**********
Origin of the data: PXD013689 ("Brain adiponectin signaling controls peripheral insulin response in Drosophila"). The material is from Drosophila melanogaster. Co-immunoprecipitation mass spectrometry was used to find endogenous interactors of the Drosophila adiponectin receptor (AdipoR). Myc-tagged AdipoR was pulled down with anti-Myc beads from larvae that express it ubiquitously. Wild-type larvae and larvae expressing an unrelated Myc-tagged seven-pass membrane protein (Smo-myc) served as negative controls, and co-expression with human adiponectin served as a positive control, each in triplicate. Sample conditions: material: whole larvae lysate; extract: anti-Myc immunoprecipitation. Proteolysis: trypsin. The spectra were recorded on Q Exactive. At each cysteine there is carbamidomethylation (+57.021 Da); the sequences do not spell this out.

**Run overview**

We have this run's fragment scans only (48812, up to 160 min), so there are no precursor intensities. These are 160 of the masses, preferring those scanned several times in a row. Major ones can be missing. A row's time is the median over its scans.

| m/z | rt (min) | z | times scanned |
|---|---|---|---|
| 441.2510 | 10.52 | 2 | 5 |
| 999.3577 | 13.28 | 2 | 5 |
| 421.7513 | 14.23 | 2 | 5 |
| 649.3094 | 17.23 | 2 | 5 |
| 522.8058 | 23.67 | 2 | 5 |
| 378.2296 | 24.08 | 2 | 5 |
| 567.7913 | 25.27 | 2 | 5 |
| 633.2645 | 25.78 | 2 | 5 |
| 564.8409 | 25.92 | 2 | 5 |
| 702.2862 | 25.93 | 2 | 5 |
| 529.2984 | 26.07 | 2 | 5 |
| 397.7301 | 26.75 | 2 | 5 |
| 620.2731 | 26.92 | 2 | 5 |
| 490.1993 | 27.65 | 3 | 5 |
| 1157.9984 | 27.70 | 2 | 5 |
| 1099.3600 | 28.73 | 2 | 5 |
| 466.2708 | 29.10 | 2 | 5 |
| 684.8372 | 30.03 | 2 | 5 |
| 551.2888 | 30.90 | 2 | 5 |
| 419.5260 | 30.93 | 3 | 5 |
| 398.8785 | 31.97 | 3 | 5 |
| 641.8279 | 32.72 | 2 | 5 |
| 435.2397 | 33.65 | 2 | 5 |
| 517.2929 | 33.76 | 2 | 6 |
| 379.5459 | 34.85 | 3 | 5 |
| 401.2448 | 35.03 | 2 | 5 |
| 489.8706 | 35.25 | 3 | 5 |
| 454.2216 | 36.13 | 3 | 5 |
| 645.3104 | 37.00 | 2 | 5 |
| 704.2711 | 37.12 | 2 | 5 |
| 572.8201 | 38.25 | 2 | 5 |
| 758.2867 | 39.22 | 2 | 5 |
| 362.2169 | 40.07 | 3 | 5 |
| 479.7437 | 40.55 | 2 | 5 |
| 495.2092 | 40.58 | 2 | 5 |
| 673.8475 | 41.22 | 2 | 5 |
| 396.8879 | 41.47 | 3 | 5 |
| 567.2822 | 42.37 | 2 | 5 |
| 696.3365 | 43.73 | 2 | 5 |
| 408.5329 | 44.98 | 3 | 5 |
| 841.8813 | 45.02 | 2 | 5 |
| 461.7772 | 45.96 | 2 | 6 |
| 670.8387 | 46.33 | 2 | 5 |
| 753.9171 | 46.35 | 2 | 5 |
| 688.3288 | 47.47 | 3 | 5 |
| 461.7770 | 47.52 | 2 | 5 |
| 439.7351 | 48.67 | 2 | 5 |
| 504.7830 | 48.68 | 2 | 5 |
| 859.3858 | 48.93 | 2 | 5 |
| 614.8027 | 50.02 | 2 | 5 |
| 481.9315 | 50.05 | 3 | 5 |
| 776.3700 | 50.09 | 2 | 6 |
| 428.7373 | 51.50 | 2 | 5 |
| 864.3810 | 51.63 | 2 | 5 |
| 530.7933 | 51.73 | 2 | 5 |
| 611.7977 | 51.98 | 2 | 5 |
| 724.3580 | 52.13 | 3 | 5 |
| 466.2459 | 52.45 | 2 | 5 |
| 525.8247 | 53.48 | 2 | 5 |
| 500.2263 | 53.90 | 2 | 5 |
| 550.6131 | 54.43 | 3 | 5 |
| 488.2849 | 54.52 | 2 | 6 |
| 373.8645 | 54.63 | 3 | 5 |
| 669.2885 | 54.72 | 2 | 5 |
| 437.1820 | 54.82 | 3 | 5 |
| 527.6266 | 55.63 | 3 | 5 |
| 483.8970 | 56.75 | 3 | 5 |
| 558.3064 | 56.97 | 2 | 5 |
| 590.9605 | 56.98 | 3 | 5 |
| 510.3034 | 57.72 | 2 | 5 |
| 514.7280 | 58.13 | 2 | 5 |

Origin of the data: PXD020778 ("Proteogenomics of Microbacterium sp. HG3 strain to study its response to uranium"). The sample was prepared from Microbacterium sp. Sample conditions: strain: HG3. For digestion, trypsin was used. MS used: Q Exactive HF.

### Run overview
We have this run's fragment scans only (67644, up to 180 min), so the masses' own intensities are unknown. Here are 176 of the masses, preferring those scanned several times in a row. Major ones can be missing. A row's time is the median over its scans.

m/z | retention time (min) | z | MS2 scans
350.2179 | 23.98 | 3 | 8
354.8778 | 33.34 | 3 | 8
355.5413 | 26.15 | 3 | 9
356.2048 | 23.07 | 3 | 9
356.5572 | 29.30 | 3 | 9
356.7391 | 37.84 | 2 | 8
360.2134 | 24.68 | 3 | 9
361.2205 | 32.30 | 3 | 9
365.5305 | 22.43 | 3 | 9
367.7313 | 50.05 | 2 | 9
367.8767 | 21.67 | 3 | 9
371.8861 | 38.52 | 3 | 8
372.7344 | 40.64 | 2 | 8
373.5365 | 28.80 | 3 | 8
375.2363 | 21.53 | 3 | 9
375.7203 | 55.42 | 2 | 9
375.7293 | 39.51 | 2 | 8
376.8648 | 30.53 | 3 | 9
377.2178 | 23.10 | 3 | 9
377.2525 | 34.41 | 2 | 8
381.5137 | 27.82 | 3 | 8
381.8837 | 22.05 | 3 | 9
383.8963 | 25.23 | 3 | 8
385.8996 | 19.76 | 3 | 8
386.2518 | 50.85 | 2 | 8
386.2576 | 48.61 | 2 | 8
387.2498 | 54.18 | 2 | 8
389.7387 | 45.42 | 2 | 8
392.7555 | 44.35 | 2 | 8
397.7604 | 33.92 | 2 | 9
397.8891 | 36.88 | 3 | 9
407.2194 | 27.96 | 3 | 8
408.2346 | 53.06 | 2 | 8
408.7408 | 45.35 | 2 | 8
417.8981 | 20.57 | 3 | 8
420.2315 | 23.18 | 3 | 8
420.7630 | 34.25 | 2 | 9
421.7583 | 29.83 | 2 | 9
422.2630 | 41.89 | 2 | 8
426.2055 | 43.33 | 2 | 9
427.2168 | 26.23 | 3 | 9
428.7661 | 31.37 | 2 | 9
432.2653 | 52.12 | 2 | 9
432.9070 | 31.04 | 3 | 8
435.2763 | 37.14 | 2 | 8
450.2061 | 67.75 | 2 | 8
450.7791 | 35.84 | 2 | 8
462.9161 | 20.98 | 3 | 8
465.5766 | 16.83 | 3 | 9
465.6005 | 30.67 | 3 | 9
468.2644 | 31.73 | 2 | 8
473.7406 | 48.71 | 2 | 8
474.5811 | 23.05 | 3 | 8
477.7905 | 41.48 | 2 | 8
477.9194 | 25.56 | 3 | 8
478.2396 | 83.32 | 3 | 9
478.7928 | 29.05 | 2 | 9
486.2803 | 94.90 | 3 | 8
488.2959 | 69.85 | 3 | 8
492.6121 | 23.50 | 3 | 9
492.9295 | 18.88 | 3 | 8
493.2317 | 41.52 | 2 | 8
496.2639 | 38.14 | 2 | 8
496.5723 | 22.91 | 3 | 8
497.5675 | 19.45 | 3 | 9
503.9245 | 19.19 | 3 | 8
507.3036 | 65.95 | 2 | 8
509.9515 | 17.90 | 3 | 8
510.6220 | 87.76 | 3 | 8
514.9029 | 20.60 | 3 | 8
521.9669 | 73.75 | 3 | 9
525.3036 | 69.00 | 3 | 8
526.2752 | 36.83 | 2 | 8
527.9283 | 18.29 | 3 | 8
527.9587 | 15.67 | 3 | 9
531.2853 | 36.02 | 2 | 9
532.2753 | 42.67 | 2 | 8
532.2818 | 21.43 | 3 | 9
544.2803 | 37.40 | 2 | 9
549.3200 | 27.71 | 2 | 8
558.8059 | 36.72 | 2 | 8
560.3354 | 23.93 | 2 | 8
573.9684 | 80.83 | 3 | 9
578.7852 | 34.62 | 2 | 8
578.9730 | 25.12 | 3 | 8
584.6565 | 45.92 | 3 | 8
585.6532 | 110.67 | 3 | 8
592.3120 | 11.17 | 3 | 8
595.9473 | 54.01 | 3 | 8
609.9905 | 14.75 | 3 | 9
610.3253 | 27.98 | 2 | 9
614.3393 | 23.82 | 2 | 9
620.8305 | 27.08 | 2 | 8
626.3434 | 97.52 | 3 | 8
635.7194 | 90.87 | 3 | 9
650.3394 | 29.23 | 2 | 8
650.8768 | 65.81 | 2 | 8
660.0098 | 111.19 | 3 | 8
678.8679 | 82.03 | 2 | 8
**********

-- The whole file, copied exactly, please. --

Origin of the data: PXD013689 ("Brain adiponectin signaling controls peripheral insulin response in Drosophila"). The material is from Drosophila melanogaster. Co-immunoprecipitation mass spectrometry was used to find endogenous interactors of the Drosophila adiponectin receptor (AdipoR). Myc-tagged AdipoR was pulled down with anti-Myc beads from larvae that express it ubiquitously. Wild-type larvae and larvae expressing an unrelated Myc-tagged seven-pass membrane protein (Smo-myc) served as negative controls, and co-expression with human adiponectin served as a positive control, each in triplicate. Sample conditions: material: whole larvae lysate; extract: anti-Myc immunoprecipitation. Proteolysis: trypsin. The spectra were recorded on Q Exactive. At each cysteine there is carbamidomethylation (+57.021 Da); the sequences do not spell this out.

**Run overview**

We have this run's fragment scans only (48812, up to 160 min), so there are no precursor intensities. These are 160 of the masses, preferring those scanned several times in a row. Major ones can be missing. A row's time is the median over its scans.

| m/z | rt (min) | z | times scanned |
|---|---|---|---|
| 441.2510 | 10.52 | 2 | 5 |
| 999.3577 | 13.28 | 2 | 5 |
| 421.7513 | 14.23 | 2 | 5 |
| 649.3094 | 17.23 | 2 | 5 |
| 522.8058 | 23.67 | 2 | 5 |
| 378.2296 | 24.08 | 2 | 5 |
| 567.7913 | 25.27 | 2 | 5 |
| 633.2645 | 25.78 | 2 | 5 |
| 564.8409 | 25.92 | 2 | 5 |
| 702.2862 | 25.93 | 2 | 5 |
| 529.2984 | 26.07 | 2 | 5 |
| 397.7301 | 26.75 | 2 | 5 |
| 620.2731 | 26.92 | 2 | 5 |
| 490.1993 | 27.65 | 3 | 5 |
| 1157.9984 | 27.70 | 2 | 5 |
| 1099.3600 | 28.73 | 2 | 5 |
| 466.2708 | 29.10 | 2 | 5 |
| 684.8372 | 30.03 | 2 | 5 |
| 551.2888 | 30.90 | 2 | 5 |
| 419.5260 | 30.93 | 3 | 5 |
| 398.8785 | 31.97 | 3 | 5 |
| 641.8279 | 32.72 | 2 | 5 |
| 435.2397 | 33.65 | 2 | 5 |
| 517.2929 | 33.76 | 2 | 6 |
| 379.5459 | 34.85 | 3 | 5 |
| 401.2448 | 35.03 | 2 | 5 |
| 489.8706 | 35.25 | 3 | 5 |
| 454.2216 | 36.13 | 3 | 5 |
| 645.3104 | 37.00 | 2 | 5 |
| 704.2711 | 37.12 | 2 | 5 |
| 572.8201 | 38.25 | 2 | 5 |
| 758.2867 | 39.22 | 2 | 5 |
| 362.2169 | 40.07 | 3 | 5 |
| 479.7437 | 40.55 | 2 | 5 |
| 495.2092 | 40.58 | 2 | 5 |
| 673.8475 | 41.22 | 2 | 5 |
| 396.8879 | 41.47 | 3 | 5 |
| 567.2822 | 42.37 | 2 | 5 |
| 696.3365 | 43.73 | 2 | 5 |
| 408.5329 | 44.98 | 3 | 5 |
| 841.8813 | 45.02 | 2 | 5 |
| 461.7772 | 45.96 | 2 | 6 |
| 670.8387 | 46.33 | 2 | 5 |
| 753.9171 | 46.35 | 2 | 5 |
| 688.3288 | 47.47 | 3 | 5 |
| 461.7770 | 47.52 | 2 | 5 |
| 439.7351 | 48.67 | 2 | 5 |
| 504.7830 | 48.68 | 2 | 5 |
| 859.3858 | 48.93 | 2 | 5 |
| 614.8027 | 50.02 | 2 | 5 |
| 481.9315 | 50.05 | 3 | 5 |
| 776.3700 | 50.09 | 2 | 6 |
| 428.7373 | 51.50 | 2 | 5 |
| 864.3810 | 51.63 | 2 | 5 |
| 530.7933 | 51.73 | 2 | 5 |
| 611.7977 | 51.98 | 2 | 5 |
| 724.3580 | 52.13 | 3 | 5 |
| 466.2459 | 52.45 | 2 | 5 |
| 525.8247 | 53.48 | 2 | 5 |
| 500.2263 | 53.90 | 2 | 5 |
| 550.6131 | 54.43 | 3 | 5 |
| 488.2849 | 54.52 | 2 | 6 |
| 373.8645 | 54.63 | 3 | 5 |
| 669.2885 | 54.72 | 2 | 5 |
| 437.1820 | 54.82 | 3 | 5 |
| 527.6266 | 55.63 | 3 | 5 |
| 483.8970 | 56.75 | 3 | 5 |
| 558.3064 | 56.97 | 2 | 5 |
| 590.9605 | 56.98 | 3 | 5 |
| 510.3034 | 57.72 | 2 | 5 |
| 514.7280 | 58.13 | 2 | 5 |

Origin of the data: PXD020778 ("Proteogenomics of Microbacterium sp. HG3 strain to study its response to uranium"). The sample was prepared from Microbacterium sp. Sample conditions: strain: HG3. For digestion, trypsin was used. MS used: Q Exactive HF.

### Run overview
We have this run's fragment scans only (67644, up to 180 min), so the masses' own intensities are unknown. Here are 176 of the masses, preferring those scanned several times in a row. Major ones can be missing. A row's time is the median over its scans.

m/z | retention time (min) | z | MS2 scans
350.2179 | 23.98 | 3 | 8
354.8778 | 33.34 | 3 | 8
355.5413 | 26.15 | 3 | 9
356.2048 | 23.07 | 3 | 9
356.5572 | 29.30 | 3 | 9
356.7391 | 37.84 | 2 | 8
360.2134 | 24.68 | 3 | 9
361.2205 | 32.30 | 3 | 9
365.5305 | 22.43 | 3 | 9
367.7313 | 50.05 | 2 | 9
367.8767 | 21.67 | 3 | 9
371.8861 | 38.52 | 3 | 8
372.7344 | 40.64 | 2 | 8
373.5365 | 28.80 | 3 | 8
375.2363 | 21.53 | 3 | 9
375.7203 | 55.42 | 2 | 9
375.7293 | 39.51 | 2 | 8
376.8648 | 30.53 | 3 | 9
377.2178 | 23.10 | 3 | 9
377.2525 | 34.41 | 2 | 8
381.5137 | 27.82 | 3 | 8
381.8837 | 22.05 | 3 | 9
383.8963 | 25.23 | 3 | 8
385.8996 | 19.76 | 3 | 8
386.2518 | 50.85 | 2 | 8
386.2576 | 48.61 | 2 | 8
387.2498 | 54.18 | 2 | 8
389.7387 | 45.42 | 2 | 8
392.7555 | 44.35 | 2 | 8
397.7604 | 33.92 | 2 | 9
397.8891 | 36.88 | 3 | 9
407.2194 | 27.96 | 3 | 8
408.2346 | 53.06 | 2 | 8
408.7408 | 45.35 | 2 | 8
417.8981 | 20.57 | 3 | 8
420.2315 | 23.18 | 3 | 8
420.7630 | 34.25 | 2 | 9
421.7583 | 29.83 | 2 | 9
422.2630 | 41.89 | 2 | 8
426.2055 | 43.33 | 2 | 9
427.2168 | 26.23 | 3 | 9
428.7661 | 31.37 | 2 | 9
432.2653 | 52.12 | 2 | 9
432.9070 | 31.04 | 3 | 8
435.2763 | 37.14 | 2 | 8
450.2061 | 67.75 | 2 | 8
450.7791 | 35.84 | 2 | 8
462.9161 | 20.98 | 3 | 8
465.5766 | 16.83 | 3 | 9
465.6005 | 30.67 | 3 | 9
468.2644 | 31.73 | 2 | 8
473.7406 | 48.71 | 2 | 8
474.5811 | 23.05 | 3 | 8
477.7905 | 41.48 | 2 | 8
477.9194 | 25.56 | 3 | 8
478.2396 | 83.32 | 3 | 9
478.7928 | 29.05 | 2 | 9
486.2803 | 94.90 | 3 | 8
488.2959 | 69.85 | 3 | 8
492.6121 | 23.50 | 3 | 9
492.9295 | 18.88 | 3 | 8
493.2317 | 41.52 | 2 | 8
496.2639 | 38.14 | 2 | 8
496.5723 | 22.91 | 3 | 8
497.5675 | 19.45 | 3 | 9
503.9245 | 19.19 | 3 | 8
507.3036 | 65.95 | 2 | 8
509.9515 | 17.90 | 3 | 8
510.6220 | 87.76 | 3 | 8
514.9029 | 20.60 | 3 | 8
521.9669 | 73.75 | 3 | 9
525.3036 | 69.00 | 3 | 8
526.2752 | 36.83 | 2 | 8
527.9283 | 18.29 | 3 | 8
527.9587 | 15.67 | 3 | 9
531.2853 | 36.02 | 2 | 9
532.2753 | 42.67 | 2 | 8
532.2818 | 21.43 | 3 | 9
544.2803 | 37.40 | 2 | 9
549.3200 | 27.71 | 2 | 8
558.8059 | 36.72 | 2 | 8
560.3354 | 23.93 | 2 | 8
573.9684 | 80.83 | 3 | 9
578.7852 | 34.62 | 2 | 8
578.9730 | 25.12 | 3 | 8
584.6565 | 45.92 | 3 | 8
585.6532 | 110.67 | 3 | 8
592.3120 | 11.17 | 3 | 8
595.9473 | 54.01 | 3 | 8
609.9905 | 14.75 | 3 | 9
610.3253 | 27.98 | 2 | 9
614.3393 | 23.82 | 2 | 9
620.8305 | 27.08 | 2 | 8
626.3434 | 97.52 | 3 | 8
635.7194 | 90.87 | 3 | 9
650.3394 | 29.23 | 2 | 8
650.8768 | 65.81 | 2 | 8
660.0098 | 111.19 | 3 | 8
678.8679 | 82.03 | 2 | 8